Tze n Looking Glass are a quartet of a pianist, a violinist, a saxophonist and… what do you call someone who plays the er-hu? In the short 45-minute space, they presented 4 pieces of original compositions (if I recall correctly) which I pretty much enjoyed. It was an interesting fusion of sounds from musical instruments belonging to different cultures and times, but I thought that the blend of the piano and er-hu were great. Didn’t really like when all 4 came into play because it seemed too cacophonous at some point and the saxophone seemed to overwhelm all other sounds. Tze is the pianist, who is also my friend’s friend, and apparently he is a self-taught pianist, who is also one talented and brilliant composer. When I heard that I was rather impressed because the piano is one of those instruments that I have always wanted to pick up but due to a myriad of circumstances and reasons including of course laziness and procrastination, to date I am still nowhere near being a beginner in piano lessons. I digress, but the last piece they played that was called Goddess of Rain had a very sad-sounding piano arrangement (according to me) that made me fall in love all over again with the piano. I love music, although I know not one instrument, and aside from having music in my life on a daily basis listening to (mostly pop) songs on my iPod, I can’t say I know music at all. I suppose I can profess a love based purely on appreciation, and the skills and talent that go behind creating these wonderful melodies that add a soundtrack to our lives.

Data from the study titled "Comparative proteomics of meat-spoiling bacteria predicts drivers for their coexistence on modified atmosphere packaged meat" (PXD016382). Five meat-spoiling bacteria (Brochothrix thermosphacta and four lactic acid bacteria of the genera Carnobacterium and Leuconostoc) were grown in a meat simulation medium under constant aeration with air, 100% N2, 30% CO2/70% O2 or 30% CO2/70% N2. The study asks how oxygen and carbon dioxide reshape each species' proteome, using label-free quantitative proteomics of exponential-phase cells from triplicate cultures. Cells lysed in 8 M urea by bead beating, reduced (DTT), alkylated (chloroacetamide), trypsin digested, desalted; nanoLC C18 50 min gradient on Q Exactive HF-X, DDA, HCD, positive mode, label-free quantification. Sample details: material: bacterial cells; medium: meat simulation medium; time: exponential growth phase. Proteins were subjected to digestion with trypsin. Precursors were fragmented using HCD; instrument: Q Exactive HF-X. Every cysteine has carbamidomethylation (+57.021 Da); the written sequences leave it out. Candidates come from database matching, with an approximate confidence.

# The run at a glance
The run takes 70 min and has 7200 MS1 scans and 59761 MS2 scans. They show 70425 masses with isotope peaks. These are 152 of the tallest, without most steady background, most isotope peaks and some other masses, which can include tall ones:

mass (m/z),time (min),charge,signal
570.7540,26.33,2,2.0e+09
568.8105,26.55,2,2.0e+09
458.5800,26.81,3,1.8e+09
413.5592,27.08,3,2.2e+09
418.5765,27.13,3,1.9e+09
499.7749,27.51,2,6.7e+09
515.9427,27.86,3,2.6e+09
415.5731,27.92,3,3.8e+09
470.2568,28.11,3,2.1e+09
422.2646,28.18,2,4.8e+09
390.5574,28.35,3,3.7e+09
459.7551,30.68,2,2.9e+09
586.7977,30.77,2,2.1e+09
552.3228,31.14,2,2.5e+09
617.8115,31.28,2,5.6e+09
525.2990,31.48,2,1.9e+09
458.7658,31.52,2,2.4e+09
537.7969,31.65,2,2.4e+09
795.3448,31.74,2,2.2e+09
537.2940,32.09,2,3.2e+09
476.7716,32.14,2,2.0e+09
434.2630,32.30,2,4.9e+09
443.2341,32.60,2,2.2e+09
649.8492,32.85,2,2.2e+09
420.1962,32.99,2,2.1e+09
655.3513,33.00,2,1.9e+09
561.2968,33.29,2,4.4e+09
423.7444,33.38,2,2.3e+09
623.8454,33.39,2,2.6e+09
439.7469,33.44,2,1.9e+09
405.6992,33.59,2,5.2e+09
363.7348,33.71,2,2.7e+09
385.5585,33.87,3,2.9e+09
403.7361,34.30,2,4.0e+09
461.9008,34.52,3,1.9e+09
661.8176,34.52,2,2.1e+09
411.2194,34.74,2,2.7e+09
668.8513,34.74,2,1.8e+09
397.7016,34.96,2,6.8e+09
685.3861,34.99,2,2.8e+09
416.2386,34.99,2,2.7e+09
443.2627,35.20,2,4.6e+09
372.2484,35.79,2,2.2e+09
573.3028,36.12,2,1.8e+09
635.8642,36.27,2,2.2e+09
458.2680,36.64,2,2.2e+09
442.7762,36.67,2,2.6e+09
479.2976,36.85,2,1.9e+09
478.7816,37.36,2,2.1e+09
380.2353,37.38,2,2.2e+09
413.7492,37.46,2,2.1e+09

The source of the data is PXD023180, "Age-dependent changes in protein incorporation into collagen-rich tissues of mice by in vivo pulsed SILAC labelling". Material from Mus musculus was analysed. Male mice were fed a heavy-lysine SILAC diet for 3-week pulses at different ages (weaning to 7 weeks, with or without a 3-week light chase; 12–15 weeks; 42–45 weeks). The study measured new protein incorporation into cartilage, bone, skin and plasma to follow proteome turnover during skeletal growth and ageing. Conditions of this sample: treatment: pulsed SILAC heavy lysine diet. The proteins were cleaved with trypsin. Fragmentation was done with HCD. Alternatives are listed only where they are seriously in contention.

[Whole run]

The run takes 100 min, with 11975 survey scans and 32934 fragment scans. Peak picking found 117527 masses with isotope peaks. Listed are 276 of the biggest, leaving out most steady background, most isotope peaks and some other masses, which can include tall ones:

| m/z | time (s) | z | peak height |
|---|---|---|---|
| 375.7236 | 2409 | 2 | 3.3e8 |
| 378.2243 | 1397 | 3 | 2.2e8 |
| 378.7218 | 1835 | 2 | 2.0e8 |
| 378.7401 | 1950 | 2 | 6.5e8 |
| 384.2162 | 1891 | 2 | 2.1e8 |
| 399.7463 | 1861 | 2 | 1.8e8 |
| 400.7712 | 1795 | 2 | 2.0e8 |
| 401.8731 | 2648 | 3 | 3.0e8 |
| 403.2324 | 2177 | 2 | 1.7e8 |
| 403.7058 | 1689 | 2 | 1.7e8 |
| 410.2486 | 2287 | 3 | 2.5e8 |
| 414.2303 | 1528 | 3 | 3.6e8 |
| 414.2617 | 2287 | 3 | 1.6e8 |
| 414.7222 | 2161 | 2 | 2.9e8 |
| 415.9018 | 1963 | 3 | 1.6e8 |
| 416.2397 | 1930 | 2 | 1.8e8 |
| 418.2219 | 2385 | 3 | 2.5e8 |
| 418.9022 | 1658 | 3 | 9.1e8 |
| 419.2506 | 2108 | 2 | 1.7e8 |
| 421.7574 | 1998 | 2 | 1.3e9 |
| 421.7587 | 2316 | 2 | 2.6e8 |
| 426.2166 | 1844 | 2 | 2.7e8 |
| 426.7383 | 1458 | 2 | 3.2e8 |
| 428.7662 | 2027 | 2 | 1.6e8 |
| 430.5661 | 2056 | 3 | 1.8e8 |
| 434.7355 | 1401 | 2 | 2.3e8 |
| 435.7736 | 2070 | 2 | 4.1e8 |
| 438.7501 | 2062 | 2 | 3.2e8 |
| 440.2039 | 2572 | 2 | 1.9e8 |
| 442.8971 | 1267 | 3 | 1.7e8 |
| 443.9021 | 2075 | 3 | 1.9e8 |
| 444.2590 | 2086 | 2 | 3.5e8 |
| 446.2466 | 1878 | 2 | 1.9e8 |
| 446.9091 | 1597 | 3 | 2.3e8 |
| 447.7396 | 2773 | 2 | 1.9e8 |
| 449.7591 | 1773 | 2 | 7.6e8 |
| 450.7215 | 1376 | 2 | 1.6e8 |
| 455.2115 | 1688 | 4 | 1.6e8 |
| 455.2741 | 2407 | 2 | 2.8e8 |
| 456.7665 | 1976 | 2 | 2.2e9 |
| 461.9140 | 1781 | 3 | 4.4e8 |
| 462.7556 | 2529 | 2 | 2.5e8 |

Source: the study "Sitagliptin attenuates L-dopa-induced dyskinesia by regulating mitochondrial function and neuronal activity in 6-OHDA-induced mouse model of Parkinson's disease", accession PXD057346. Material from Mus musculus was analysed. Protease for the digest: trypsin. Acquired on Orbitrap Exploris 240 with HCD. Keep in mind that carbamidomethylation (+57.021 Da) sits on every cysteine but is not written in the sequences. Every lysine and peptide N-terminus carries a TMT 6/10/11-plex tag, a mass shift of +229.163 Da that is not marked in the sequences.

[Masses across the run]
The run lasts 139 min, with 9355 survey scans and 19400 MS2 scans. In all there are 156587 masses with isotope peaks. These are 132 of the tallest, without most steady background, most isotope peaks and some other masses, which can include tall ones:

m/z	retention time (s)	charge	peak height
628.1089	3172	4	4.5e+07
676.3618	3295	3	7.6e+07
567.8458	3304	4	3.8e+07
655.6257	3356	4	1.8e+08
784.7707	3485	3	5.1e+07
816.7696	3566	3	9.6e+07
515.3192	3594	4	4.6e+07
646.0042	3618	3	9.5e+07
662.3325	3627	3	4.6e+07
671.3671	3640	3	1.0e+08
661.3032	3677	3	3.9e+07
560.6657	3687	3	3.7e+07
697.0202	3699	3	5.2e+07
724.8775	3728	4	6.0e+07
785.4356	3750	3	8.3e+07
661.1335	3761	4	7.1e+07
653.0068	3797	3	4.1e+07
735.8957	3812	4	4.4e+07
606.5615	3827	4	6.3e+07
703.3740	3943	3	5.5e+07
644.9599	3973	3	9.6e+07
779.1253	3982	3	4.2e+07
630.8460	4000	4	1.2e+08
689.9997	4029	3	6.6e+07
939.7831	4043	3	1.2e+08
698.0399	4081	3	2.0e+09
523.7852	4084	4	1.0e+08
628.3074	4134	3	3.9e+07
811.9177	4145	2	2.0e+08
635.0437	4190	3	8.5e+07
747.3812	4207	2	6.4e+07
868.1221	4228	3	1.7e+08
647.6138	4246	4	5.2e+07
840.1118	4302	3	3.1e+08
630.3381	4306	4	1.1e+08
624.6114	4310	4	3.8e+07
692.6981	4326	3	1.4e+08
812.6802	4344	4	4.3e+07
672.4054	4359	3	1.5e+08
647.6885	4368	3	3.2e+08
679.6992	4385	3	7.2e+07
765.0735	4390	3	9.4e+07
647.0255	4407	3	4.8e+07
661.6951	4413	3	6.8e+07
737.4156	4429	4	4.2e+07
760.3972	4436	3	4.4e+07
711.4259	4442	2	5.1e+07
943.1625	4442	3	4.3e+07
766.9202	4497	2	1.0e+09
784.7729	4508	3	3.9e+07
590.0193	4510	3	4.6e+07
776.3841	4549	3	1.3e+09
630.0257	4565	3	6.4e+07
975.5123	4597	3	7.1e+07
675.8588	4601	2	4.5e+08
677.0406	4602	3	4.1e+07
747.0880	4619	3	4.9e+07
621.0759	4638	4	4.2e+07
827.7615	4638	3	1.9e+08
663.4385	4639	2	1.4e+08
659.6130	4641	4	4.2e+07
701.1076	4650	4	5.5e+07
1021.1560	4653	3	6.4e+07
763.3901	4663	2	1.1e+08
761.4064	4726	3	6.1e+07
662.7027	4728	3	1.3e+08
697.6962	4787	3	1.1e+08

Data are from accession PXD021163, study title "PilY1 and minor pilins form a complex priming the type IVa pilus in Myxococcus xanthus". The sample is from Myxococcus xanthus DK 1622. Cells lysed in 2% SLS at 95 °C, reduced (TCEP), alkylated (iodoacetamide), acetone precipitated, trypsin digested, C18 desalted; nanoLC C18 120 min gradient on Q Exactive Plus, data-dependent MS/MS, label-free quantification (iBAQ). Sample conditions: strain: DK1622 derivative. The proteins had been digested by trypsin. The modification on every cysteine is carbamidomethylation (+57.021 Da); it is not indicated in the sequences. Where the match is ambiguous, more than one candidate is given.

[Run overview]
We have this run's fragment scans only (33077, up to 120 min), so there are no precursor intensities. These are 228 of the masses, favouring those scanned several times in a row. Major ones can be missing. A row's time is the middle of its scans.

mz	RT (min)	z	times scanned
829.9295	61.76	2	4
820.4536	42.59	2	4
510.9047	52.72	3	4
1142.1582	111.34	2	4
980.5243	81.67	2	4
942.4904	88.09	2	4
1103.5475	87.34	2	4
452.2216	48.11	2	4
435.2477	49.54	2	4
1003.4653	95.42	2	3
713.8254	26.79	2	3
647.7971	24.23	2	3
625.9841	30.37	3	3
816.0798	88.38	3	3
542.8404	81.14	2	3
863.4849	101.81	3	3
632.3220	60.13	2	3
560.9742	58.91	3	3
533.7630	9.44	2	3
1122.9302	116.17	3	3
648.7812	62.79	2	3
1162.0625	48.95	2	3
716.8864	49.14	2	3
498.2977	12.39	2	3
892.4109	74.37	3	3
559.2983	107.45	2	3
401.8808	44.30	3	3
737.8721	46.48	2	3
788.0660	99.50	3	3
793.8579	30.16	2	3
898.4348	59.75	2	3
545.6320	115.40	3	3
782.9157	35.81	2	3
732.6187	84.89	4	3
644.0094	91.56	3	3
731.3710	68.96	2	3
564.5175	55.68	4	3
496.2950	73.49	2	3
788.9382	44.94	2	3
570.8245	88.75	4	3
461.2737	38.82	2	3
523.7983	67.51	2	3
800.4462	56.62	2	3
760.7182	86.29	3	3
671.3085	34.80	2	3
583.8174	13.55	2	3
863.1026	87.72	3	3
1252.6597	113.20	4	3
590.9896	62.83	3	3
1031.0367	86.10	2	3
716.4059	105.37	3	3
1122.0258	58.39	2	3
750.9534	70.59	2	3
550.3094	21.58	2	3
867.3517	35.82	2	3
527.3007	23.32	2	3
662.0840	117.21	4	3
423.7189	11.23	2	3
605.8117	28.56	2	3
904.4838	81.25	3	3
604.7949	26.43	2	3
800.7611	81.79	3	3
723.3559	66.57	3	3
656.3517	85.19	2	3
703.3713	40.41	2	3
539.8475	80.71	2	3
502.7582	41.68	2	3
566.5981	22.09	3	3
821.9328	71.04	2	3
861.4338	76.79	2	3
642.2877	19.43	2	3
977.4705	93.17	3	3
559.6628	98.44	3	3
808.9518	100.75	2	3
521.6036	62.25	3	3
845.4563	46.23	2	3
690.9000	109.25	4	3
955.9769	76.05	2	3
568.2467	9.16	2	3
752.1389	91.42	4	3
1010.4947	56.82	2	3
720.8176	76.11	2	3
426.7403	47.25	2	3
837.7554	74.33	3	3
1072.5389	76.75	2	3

shugo tokumaru

The last Mosaic concert I attended last night was a performance by Shugo Tokumaru and his band at the Recital Studio.